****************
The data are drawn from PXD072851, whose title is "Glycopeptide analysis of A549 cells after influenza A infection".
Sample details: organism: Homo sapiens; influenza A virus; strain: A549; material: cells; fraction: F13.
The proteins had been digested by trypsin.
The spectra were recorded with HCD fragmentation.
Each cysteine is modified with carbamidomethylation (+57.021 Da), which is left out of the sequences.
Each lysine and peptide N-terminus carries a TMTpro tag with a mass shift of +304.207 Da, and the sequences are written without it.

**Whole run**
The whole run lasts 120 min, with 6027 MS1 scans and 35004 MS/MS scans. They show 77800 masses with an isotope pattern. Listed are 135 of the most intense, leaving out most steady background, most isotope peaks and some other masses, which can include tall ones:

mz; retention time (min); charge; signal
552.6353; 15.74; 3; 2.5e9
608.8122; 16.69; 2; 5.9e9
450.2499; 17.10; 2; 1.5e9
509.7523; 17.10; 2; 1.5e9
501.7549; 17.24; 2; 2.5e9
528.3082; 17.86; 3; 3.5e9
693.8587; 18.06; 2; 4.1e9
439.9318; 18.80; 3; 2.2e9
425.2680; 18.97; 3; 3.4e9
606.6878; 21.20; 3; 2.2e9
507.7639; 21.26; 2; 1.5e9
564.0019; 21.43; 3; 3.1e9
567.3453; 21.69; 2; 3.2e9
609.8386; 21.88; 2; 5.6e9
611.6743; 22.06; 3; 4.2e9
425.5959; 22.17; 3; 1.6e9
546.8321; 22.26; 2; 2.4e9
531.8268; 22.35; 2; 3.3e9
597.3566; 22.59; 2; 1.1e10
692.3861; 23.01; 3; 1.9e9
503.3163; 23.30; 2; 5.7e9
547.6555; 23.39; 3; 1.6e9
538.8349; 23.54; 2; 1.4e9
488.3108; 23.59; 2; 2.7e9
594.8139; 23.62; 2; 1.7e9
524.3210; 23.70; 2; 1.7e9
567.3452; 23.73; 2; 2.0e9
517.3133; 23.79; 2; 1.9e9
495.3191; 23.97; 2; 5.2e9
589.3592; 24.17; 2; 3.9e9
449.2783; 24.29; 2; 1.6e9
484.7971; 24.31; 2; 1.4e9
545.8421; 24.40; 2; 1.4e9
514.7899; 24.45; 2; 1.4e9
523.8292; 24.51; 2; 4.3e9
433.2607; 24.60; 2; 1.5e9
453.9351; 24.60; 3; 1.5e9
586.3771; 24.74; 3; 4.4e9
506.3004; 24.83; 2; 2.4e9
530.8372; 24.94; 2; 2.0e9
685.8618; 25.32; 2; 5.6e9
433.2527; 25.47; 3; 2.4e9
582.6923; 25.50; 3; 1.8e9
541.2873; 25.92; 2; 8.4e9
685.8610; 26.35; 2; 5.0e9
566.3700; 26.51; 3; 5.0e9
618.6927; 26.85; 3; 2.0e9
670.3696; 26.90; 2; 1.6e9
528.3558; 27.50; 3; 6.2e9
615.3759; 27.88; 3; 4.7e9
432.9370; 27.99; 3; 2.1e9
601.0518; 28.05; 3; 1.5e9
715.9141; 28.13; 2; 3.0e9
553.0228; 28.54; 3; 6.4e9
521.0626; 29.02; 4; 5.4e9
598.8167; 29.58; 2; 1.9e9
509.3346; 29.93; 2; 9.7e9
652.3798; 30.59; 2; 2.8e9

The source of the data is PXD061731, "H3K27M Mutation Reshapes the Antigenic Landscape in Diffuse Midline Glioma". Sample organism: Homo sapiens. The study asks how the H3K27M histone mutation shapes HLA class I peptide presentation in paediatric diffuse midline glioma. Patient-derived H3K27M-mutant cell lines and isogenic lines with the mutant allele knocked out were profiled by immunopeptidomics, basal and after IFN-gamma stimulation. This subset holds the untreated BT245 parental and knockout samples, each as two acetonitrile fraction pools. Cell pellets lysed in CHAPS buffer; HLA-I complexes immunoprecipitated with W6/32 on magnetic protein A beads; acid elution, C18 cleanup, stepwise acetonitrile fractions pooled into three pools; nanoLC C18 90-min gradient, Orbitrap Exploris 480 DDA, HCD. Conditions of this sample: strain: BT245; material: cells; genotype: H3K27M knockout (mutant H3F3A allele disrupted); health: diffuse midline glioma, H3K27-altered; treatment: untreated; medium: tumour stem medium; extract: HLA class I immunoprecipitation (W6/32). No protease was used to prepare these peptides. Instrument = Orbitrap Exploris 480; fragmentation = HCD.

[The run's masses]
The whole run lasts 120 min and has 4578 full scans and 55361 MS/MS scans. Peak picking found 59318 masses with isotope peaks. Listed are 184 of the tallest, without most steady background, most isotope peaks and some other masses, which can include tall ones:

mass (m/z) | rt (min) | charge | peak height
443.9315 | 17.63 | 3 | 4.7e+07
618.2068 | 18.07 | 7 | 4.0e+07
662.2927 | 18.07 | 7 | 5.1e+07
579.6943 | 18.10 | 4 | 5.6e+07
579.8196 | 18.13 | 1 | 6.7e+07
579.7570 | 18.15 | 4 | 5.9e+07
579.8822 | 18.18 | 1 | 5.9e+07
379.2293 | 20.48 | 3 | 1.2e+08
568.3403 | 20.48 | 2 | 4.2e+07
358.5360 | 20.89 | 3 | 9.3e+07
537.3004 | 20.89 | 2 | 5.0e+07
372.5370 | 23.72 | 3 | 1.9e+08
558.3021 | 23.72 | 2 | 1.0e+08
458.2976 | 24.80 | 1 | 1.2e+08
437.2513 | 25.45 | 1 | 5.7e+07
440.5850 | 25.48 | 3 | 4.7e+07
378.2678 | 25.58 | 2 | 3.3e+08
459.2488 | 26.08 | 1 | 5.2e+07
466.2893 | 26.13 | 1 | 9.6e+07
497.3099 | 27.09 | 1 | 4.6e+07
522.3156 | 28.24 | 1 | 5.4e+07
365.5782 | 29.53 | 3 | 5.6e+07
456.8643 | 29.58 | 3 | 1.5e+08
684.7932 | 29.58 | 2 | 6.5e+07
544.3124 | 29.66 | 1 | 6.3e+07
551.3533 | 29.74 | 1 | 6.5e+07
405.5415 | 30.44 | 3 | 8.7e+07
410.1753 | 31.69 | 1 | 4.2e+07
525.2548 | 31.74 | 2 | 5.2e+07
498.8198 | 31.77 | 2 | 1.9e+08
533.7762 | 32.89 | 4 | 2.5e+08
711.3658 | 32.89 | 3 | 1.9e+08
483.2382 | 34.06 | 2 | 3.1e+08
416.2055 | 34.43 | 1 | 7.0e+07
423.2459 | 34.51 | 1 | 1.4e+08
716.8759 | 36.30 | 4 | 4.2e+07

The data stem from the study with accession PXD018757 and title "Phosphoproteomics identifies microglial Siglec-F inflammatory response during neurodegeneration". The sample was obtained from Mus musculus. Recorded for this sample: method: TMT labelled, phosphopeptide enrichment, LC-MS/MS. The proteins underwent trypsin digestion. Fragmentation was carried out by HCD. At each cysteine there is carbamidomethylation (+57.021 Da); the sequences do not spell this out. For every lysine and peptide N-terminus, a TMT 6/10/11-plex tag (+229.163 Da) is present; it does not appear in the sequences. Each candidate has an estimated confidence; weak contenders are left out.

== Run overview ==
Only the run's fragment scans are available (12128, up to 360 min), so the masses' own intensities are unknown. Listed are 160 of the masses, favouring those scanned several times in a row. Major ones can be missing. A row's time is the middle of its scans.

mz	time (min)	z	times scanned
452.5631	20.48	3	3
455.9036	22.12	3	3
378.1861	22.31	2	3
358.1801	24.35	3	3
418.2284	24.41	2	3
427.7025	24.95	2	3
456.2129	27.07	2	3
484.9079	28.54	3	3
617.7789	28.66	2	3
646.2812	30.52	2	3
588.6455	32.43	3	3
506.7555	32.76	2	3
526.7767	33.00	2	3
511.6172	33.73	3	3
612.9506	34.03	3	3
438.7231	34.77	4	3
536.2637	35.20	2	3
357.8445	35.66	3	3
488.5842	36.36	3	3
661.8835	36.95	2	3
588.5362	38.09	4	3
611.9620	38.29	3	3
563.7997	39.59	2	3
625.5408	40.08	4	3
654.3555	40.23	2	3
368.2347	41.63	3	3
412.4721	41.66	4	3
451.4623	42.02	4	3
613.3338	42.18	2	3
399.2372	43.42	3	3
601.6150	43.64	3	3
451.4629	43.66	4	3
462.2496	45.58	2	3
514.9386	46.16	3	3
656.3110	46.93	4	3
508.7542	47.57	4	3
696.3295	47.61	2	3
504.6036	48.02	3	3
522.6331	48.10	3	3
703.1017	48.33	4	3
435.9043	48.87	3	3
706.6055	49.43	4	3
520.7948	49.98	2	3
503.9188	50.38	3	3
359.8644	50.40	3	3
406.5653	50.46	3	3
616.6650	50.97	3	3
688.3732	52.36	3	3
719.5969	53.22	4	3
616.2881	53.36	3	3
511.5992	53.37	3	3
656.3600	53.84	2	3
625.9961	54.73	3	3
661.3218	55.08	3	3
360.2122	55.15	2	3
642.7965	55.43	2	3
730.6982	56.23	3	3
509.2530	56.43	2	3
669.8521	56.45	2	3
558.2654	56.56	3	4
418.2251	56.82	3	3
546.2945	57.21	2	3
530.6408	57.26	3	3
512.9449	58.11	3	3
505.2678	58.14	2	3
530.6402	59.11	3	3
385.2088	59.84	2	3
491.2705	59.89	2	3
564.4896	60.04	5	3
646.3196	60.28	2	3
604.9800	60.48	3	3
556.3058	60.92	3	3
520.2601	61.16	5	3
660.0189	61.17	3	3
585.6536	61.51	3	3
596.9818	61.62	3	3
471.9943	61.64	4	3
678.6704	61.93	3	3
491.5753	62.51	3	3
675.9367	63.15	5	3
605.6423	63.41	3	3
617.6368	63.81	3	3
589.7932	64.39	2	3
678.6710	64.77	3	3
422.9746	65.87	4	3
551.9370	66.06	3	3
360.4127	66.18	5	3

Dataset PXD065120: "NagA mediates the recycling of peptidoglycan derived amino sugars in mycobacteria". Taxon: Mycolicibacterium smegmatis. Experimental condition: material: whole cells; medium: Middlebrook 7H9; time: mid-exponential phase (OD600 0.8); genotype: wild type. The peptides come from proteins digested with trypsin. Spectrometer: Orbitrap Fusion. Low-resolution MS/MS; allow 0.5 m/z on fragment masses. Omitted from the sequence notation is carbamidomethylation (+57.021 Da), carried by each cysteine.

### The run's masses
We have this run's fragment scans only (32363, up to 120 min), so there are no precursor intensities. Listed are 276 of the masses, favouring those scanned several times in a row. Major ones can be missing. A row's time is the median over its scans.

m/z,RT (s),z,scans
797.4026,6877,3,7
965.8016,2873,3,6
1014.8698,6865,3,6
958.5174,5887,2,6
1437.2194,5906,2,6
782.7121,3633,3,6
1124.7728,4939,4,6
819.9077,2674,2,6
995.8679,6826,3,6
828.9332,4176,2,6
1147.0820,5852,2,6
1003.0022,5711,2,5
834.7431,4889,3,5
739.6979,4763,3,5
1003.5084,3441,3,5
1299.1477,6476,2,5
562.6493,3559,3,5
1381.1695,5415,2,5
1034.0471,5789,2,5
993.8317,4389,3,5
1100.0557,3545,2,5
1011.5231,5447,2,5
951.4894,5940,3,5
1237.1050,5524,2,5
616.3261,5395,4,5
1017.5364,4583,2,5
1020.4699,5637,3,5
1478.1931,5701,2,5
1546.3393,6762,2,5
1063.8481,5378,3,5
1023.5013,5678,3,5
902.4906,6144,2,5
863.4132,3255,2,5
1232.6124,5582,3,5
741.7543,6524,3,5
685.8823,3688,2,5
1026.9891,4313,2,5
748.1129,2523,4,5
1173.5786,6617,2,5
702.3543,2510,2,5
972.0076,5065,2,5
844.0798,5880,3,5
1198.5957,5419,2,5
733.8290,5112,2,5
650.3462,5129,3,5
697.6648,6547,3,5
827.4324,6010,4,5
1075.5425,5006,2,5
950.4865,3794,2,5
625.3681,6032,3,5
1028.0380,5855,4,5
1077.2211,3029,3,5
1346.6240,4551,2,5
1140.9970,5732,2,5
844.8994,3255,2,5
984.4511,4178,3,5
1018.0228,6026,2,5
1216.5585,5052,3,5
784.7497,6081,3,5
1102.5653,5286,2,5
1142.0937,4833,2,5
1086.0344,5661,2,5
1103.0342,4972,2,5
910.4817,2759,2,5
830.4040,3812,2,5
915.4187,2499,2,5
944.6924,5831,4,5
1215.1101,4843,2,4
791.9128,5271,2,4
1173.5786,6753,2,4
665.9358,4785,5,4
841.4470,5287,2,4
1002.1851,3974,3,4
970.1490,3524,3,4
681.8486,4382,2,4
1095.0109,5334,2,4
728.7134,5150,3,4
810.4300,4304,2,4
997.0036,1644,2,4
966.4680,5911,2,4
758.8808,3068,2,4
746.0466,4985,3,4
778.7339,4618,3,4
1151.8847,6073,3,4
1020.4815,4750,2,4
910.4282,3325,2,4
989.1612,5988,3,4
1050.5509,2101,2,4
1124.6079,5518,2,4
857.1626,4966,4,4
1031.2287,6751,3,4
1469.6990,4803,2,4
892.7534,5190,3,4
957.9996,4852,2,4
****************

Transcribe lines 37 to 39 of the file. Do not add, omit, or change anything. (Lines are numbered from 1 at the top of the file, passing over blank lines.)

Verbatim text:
517.3133; 23.79; 2; 1.9e9
495.3191; 23.97; 2; 5.2e9
589.3592; 24.17; 2; 3.9e9